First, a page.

Calgary

'As soon as we shine a light, it flees': Paul Brandt raises his voice against human trafficking

Calgary police have enlisted some star power to appeal to the public for help in identifying potential victims of sexual exploitation and human trafficking.

Country music star joins Calgary police in calling for public's help in combating sexual exploitation

Paul Brandt speaks about human trafficking in Calgary. (Kate Adach/CBC)

Calgary police asked the public last week for help in identifying potential victims of sexual exploitation and human trafficking, and now they've enlisted some star power to help deliver that message.

Police have partnered with country music star Paul Brandt to bring help bring attention to the issue.

"When evil is allowed to not have light shine on it, it continues," Brandt said Wednesday.

"As soon as we shine a light, it flees. And that's what we want to see happen."

'We don't want that for our city'

Brandt made his comments while standing side-by-side with Calgary police Chief Roger Chaffin, who said the topic is particularly relevant in the lead-up to the Calgary Stampede.

"We're going to attract hundreds of thousands of visitors over a short period of time and we know these predators are going to use that opportunity of tourism here to get engaged and we don't want that for our city," Chaffin said.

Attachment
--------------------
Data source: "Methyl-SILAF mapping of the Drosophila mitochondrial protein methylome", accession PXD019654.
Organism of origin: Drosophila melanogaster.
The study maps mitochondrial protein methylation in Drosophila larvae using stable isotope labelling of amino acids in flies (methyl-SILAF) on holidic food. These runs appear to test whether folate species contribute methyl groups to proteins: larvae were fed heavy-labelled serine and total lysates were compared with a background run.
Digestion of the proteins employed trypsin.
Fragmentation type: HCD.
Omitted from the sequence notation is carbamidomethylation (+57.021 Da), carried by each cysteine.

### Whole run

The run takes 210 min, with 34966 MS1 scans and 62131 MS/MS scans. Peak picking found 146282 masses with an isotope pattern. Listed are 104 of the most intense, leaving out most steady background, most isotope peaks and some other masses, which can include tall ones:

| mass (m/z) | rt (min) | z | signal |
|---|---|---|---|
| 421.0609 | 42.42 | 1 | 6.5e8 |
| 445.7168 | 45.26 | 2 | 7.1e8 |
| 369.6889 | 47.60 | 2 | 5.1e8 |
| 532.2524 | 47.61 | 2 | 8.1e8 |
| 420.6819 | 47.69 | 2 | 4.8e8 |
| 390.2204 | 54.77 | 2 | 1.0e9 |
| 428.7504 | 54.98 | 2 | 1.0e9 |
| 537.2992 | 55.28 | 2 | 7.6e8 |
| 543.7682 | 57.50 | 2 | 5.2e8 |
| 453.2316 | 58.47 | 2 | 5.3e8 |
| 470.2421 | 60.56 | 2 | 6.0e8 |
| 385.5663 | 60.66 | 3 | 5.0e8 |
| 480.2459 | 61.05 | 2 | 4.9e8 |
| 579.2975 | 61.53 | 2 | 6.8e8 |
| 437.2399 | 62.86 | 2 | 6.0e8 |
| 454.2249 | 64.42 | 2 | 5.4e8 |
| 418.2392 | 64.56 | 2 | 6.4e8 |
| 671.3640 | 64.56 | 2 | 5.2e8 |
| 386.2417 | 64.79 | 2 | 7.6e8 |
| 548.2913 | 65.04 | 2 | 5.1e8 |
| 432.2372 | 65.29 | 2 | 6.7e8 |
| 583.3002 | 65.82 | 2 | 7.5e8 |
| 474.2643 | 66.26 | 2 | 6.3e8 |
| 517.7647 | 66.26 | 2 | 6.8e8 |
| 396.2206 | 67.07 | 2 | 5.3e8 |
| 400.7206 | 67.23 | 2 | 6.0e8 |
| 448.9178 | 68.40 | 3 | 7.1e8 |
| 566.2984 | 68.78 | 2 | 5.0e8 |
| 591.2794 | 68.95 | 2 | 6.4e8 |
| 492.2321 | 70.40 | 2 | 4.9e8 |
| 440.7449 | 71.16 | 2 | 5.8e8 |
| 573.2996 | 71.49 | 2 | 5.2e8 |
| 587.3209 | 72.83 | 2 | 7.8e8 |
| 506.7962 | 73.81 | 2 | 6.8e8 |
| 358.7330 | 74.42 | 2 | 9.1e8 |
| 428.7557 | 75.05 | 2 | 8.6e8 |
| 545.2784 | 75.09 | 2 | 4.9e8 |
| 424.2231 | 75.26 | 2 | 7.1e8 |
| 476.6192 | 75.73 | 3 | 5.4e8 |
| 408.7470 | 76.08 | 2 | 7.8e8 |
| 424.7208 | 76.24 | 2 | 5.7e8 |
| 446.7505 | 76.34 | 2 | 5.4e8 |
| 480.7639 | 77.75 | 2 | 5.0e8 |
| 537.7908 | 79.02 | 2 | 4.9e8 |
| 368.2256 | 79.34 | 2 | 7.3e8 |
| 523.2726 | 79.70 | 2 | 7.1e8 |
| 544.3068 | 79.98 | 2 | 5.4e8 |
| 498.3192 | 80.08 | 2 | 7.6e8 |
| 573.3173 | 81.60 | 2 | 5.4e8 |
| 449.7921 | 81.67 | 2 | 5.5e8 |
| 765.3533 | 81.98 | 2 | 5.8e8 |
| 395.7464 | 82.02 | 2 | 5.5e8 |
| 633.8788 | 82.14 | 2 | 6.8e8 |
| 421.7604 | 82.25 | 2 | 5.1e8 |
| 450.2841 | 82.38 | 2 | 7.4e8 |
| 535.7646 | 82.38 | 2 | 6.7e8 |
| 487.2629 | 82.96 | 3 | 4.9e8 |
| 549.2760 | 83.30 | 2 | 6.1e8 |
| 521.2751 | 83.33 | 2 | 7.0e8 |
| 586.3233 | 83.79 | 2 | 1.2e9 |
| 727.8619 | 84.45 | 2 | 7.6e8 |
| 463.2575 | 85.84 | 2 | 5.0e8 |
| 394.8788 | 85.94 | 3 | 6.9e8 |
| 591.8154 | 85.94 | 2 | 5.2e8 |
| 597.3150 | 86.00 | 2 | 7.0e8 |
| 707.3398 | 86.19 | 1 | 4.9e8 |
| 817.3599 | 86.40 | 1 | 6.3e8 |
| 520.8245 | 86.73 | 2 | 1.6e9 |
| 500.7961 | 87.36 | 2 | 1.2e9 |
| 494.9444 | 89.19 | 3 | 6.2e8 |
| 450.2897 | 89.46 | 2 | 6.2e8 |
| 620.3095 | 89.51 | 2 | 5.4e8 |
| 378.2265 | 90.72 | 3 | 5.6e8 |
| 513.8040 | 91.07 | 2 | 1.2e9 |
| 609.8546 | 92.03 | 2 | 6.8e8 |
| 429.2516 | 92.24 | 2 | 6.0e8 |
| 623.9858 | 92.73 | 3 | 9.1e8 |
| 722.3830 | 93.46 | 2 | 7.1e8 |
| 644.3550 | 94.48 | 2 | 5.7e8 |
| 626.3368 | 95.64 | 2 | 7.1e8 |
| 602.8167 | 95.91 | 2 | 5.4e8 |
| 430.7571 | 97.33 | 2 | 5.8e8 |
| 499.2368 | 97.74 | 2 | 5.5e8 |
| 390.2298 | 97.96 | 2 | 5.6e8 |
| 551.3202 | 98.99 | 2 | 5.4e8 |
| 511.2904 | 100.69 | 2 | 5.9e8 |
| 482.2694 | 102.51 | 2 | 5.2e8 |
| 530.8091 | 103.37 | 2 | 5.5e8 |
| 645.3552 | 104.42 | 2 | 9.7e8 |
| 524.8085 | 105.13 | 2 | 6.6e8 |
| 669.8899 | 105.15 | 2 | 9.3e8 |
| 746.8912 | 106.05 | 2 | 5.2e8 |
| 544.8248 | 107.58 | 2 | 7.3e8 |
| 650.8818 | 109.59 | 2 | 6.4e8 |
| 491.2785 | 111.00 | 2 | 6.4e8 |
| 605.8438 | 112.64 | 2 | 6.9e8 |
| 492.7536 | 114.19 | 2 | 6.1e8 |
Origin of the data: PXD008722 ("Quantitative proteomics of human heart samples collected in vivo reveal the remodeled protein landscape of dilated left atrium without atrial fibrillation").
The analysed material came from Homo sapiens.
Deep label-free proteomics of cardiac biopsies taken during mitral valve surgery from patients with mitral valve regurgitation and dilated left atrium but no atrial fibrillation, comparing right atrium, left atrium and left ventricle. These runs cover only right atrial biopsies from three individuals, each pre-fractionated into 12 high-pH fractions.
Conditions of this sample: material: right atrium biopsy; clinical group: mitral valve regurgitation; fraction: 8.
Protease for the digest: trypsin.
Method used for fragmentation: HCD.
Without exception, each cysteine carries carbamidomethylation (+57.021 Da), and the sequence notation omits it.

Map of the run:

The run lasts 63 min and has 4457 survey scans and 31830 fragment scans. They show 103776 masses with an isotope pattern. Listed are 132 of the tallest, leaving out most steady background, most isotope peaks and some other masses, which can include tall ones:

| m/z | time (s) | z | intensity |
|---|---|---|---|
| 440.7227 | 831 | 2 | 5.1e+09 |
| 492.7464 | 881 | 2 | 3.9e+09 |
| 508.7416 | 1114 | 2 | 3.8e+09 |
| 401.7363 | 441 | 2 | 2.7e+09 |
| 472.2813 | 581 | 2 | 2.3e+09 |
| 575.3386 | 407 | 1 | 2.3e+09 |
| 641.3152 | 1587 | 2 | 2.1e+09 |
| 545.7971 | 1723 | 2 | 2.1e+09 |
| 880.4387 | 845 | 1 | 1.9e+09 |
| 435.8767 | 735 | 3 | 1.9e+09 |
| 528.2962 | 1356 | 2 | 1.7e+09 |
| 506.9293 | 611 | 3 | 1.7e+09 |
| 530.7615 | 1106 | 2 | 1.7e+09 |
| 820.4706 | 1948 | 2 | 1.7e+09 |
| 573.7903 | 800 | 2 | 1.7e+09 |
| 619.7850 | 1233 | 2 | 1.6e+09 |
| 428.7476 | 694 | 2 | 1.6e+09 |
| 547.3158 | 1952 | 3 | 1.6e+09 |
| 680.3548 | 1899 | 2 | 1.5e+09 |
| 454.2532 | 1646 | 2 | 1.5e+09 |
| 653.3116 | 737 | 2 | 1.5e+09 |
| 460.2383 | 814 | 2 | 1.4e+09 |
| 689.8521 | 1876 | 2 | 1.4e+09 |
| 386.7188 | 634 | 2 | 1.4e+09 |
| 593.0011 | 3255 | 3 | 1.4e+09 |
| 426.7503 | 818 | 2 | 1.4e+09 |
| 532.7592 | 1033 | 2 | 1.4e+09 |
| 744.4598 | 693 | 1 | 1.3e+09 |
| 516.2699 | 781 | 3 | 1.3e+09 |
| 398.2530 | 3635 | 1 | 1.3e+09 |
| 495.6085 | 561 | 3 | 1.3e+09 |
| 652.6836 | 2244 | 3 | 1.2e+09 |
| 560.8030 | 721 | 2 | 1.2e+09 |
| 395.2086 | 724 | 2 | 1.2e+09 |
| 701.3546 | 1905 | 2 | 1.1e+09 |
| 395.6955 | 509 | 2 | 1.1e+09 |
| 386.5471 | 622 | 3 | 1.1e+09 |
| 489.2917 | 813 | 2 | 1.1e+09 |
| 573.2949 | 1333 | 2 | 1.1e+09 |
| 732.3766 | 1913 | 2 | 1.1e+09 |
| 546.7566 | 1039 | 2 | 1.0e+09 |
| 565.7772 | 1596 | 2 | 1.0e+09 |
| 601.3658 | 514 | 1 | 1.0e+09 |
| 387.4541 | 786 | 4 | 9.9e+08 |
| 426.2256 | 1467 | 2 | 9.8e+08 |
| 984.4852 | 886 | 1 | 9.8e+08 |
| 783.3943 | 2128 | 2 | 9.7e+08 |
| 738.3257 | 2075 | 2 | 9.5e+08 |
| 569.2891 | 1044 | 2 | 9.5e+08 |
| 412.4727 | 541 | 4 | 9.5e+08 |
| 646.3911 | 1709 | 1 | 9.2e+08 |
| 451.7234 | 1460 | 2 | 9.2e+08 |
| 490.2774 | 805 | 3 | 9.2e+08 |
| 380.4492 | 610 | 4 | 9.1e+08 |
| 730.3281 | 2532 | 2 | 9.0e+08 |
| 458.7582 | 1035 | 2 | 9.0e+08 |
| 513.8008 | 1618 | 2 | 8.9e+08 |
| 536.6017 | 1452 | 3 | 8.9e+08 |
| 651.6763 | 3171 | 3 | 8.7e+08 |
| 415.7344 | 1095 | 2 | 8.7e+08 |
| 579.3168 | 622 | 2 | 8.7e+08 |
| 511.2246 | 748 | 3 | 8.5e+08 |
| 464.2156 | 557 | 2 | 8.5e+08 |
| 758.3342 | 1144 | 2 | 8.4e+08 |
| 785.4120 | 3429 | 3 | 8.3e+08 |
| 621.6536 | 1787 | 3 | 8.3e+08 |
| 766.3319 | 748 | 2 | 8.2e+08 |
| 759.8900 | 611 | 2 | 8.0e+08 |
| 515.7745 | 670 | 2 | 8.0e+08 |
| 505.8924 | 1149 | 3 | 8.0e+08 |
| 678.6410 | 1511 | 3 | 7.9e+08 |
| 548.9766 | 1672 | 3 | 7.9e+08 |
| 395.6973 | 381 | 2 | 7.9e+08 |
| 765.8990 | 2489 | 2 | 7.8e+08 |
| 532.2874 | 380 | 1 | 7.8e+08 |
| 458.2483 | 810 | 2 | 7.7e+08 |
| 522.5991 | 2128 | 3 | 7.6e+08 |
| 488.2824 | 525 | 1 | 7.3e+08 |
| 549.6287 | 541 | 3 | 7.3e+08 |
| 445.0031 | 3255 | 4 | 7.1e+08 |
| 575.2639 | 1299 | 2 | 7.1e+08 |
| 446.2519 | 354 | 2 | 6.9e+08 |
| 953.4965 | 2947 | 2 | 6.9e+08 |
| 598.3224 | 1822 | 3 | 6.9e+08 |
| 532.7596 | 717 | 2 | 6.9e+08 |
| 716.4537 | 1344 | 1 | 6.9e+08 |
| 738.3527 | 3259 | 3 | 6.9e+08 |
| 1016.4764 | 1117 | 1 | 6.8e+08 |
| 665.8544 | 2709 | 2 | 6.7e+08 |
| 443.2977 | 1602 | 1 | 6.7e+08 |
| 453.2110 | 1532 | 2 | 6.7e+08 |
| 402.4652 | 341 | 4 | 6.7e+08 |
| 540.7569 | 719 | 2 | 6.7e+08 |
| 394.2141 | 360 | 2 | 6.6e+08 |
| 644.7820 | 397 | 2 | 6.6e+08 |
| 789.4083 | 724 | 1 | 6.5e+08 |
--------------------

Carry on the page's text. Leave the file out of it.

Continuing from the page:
The problem, he said, is that human trafficking and sexual exploitation are often hidden from sight — if you're not looking closely.

Calgary police Chief Roger Chaffin is asking the public to be aware of human trafficking and sexual exploitation and report it when they suspect it. (Kate Adach/CBC)

He urged the members of the public to be aware of the problem and report it when they see it. 

"Particularly in a hotel industry or restaurant industry, if you see this behaviour, let us know so we can do something about it," he said.

Chaffin said many victims are unlikely to come forward but that's something he hopes will change, too.

'You have to pay me back'

Joy Smith, a former MP who now works to end human trafficking, said victims are often blindsided by those who have given them gifts, fostered relationships and built up trust.

"And everything seems great, until the day — and it does come — when they sit them down and say, 'You have to pay me back for everything,' " Smith said.

Former MP Joy Smith created a foundation that bears her name and works to protect men, women and children from being manipulated or forced into the sex trade or forced labour. (Kate Adach/CBC)

She and Brandt were set to meet with victims Wednesday evening to hear their stories.

Anyone with information about human trafficking activity is asked to call police at 403-266-1234.

Adults looking to exit the sex trade can also contact the Calgary Police Service's prostitution exit initiative, which offers immediate help and is available by calling 403-428-8585.

With files from Kate Adach